The kitchen is often the heart of a home, and this sentiment seems to have grown over the past two years. With more time spent at home—and, as a result, more time spent in the kitchen—buyers are looking for spaces that can both support and inspire their daily lives.
“This year, a lot more was asked of a kitchen than ever before. Kitchens were used heavily as pandemic closures became the norm and, in many cases, kitchens doubled as work spaces,” says Mia Cottet, Luxury REALTOR, Sotheby’s International Realty – Los Feliz Brokerage. Heavy usage and the need for the kitchen to act as a transitional space have led to the emergence of several notable design trends.
Neutral tones and minimalism remain popular, but with accents of the outdoors
Sleek styles and clean lines remain popular among buyers, but agents have also noticed the addition of more organic, natural elements. “White is always popular in new construction, or for a quick fix-up before a sale, but this year brought more warmth—wood finishes, pops of color, and tile backsplashes extending all the way to the ceiling, creating texture and interest,” says Cottet.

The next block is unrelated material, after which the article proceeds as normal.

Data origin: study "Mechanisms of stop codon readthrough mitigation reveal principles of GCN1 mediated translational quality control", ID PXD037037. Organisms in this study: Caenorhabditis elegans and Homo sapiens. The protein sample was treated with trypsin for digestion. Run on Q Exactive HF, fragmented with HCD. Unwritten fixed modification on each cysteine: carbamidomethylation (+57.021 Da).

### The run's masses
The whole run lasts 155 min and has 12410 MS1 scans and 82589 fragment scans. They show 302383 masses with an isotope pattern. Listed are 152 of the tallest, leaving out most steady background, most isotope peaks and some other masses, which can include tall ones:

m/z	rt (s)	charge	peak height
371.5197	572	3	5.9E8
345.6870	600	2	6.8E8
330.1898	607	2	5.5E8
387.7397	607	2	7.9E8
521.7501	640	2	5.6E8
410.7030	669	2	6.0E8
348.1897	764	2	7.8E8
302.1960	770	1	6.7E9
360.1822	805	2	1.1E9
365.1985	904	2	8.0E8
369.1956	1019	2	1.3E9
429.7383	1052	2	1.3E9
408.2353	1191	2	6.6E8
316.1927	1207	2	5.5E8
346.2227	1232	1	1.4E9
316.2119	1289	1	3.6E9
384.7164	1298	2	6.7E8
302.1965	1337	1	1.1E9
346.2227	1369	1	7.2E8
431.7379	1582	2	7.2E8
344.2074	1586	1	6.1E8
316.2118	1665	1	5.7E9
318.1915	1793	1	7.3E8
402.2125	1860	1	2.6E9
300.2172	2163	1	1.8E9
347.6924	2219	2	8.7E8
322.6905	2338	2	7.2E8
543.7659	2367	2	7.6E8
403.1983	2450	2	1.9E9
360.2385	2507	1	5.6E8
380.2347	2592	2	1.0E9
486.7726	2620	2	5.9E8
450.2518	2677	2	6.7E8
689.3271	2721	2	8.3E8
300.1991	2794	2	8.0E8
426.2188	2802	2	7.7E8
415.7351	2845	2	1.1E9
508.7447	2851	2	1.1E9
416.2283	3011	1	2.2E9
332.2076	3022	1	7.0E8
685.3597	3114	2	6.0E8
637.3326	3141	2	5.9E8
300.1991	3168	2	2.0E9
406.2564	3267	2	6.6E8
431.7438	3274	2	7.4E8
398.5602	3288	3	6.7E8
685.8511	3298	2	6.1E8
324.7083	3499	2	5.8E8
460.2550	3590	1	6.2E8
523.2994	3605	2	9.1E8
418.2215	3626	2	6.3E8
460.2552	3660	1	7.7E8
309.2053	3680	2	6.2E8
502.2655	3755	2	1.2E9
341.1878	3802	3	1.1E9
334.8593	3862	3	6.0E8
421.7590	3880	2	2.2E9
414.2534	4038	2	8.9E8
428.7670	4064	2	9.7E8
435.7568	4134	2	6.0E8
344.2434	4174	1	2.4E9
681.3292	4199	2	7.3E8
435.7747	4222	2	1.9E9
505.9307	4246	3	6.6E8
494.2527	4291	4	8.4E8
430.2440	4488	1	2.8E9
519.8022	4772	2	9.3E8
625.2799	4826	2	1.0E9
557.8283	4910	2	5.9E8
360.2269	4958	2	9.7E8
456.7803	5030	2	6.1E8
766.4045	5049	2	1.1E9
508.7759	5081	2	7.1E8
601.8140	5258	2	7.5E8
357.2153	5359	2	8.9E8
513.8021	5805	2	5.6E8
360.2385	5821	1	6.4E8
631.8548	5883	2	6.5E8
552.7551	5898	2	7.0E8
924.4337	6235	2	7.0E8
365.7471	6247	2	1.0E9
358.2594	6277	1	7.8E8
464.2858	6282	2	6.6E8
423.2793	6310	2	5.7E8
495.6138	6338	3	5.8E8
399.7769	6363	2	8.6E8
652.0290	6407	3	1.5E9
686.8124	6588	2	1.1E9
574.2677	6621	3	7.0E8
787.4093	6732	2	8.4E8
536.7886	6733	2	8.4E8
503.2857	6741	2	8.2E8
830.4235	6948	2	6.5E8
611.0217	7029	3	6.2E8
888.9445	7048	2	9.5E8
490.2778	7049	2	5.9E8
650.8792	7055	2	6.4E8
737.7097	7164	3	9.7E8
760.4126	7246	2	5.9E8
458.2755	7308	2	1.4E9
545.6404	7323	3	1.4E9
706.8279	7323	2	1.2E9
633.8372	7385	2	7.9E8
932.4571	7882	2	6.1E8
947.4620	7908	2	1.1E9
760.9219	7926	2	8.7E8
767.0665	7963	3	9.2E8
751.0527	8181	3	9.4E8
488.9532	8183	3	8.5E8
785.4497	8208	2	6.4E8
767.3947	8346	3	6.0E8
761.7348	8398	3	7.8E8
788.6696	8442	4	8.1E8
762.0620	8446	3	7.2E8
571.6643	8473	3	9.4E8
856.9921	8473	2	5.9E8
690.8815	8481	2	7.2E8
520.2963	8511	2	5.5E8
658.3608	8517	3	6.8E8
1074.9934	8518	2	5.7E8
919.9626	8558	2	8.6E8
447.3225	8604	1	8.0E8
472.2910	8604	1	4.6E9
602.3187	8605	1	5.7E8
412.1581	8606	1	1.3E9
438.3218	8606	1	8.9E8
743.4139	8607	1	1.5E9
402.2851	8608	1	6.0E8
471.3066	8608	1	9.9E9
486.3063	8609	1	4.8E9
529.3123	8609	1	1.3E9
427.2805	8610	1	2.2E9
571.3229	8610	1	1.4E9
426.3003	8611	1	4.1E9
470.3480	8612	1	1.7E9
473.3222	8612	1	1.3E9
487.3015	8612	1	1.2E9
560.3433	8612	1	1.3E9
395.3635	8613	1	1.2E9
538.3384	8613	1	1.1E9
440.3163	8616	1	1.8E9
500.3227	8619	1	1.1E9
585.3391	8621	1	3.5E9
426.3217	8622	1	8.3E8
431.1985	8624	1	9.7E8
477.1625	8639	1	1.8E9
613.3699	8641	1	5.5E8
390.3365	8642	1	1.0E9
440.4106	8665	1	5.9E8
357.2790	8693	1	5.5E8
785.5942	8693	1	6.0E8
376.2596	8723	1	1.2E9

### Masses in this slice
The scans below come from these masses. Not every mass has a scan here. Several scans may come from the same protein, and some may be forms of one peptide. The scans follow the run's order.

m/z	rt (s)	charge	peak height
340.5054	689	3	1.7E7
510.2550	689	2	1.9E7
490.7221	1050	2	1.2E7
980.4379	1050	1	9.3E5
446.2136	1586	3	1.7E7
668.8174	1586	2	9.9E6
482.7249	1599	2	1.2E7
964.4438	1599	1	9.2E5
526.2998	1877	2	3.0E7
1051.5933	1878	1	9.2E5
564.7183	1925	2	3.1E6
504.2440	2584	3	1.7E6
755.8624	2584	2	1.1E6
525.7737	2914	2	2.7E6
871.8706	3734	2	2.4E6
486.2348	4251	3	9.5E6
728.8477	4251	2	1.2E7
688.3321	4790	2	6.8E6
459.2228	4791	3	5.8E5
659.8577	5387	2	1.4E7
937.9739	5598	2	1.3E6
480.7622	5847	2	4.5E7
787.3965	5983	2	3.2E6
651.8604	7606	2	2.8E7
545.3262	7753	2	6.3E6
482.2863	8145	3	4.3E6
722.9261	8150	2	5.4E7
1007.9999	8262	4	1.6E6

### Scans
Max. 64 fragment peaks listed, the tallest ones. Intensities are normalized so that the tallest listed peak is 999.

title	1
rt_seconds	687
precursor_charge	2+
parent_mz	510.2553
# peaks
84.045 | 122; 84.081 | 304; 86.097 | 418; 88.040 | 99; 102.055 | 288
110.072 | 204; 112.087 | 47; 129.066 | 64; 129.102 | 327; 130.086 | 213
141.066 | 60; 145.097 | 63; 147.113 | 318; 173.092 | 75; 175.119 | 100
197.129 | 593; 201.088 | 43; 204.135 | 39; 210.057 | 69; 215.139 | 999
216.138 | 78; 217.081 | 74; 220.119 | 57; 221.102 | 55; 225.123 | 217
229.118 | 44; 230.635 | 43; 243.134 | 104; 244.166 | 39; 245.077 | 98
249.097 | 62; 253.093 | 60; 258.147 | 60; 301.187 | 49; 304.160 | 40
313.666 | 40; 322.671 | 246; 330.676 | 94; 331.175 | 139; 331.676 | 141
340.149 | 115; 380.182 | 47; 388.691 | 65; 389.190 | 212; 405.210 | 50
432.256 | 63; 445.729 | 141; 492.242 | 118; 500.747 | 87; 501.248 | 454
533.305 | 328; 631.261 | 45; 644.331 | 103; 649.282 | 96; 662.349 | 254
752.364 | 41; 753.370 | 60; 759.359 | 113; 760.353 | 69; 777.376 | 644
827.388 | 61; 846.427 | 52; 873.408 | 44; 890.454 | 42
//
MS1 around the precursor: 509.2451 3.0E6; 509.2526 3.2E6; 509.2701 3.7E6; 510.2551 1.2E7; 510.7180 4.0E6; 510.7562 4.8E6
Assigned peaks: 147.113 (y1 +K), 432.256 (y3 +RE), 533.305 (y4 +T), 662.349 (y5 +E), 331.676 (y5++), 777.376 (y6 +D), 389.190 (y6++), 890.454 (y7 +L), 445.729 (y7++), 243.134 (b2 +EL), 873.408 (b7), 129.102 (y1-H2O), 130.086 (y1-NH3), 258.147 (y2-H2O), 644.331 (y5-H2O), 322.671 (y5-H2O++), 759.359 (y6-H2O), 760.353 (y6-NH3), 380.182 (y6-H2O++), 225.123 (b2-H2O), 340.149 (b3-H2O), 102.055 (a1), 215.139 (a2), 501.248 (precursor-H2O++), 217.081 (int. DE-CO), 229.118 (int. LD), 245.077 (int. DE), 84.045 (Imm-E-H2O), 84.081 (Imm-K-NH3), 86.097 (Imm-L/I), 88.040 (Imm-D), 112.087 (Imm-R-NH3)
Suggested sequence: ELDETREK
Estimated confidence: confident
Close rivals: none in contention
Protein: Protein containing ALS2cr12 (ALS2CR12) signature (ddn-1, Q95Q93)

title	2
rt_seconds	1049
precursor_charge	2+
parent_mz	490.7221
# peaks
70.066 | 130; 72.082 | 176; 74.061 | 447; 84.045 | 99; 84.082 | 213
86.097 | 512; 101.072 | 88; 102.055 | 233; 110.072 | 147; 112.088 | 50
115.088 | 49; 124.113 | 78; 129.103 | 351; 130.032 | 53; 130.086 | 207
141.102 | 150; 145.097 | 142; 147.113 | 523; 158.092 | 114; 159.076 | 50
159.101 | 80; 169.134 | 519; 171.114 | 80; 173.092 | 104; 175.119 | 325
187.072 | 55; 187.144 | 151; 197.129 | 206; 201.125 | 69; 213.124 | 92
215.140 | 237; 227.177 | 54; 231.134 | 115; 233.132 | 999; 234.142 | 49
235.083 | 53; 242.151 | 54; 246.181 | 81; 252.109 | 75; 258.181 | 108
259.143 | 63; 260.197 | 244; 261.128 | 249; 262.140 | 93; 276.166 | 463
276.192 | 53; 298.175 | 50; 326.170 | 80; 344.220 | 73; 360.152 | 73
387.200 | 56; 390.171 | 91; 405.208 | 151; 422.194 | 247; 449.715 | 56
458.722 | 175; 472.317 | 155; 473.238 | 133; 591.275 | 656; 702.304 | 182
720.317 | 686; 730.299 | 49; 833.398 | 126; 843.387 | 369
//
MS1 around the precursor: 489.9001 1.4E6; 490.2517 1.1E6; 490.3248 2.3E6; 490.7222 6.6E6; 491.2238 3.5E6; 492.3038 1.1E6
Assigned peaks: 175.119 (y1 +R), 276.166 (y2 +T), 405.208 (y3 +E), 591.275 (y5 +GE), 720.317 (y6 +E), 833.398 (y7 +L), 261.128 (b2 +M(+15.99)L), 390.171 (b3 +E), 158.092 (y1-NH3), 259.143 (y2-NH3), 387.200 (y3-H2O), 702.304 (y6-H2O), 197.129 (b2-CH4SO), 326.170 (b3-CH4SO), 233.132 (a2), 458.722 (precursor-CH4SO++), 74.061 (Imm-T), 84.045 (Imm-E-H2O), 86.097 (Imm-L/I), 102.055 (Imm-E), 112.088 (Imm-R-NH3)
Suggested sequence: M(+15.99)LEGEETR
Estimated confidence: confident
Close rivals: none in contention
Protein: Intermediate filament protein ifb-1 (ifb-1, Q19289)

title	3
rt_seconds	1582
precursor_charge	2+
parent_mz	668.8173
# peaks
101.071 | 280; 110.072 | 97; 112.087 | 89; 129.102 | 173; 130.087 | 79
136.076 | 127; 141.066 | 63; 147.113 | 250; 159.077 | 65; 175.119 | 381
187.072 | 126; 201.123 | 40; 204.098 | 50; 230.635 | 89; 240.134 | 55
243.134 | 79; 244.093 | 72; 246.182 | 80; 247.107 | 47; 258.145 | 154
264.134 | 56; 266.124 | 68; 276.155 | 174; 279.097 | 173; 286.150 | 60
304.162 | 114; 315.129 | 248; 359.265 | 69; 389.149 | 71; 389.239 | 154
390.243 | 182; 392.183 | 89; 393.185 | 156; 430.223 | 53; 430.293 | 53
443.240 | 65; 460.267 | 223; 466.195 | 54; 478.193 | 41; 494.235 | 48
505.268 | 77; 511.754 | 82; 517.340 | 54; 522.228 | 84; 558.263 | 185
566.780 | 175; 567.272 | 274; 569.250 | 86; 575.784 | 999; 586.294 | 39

“The Shaker kitchen style has been redesigned and modernized with the use of metal frames and glass doors,” says Sonja Stevens, Senior Global Real Estate Advisor for Sotheby’s International Realty – Palm Beach Brokerage. Stevens has seen an increase in a combination of materials being used in one kitchen, like wood, glass, and stone, as well as the use of “light grays and woods combined with Nordic wood finishes.” Cottet has also noted similar trends, such as the use of accent wallpaper featuring flora and fauna patterns: “These trends reflect the need to bring the outdoors in and create the festive feel of a boutique hotel at a time when everyone is experiencing pandemic fatigue.”
With so much time spent at home, the kitchen has inadvertently become a space where more than just cooking happens—it’s an office space, a homeschooling space, and the room where most of the living happens. As a result, buyers want kitchens that can reflect their changing needs. “Convertible uses of space—nooks doubling as desks and printers tucked into cabinets, plugged in and ready to go—were evident in kitchens of all sizes [this year],” notes Cottet.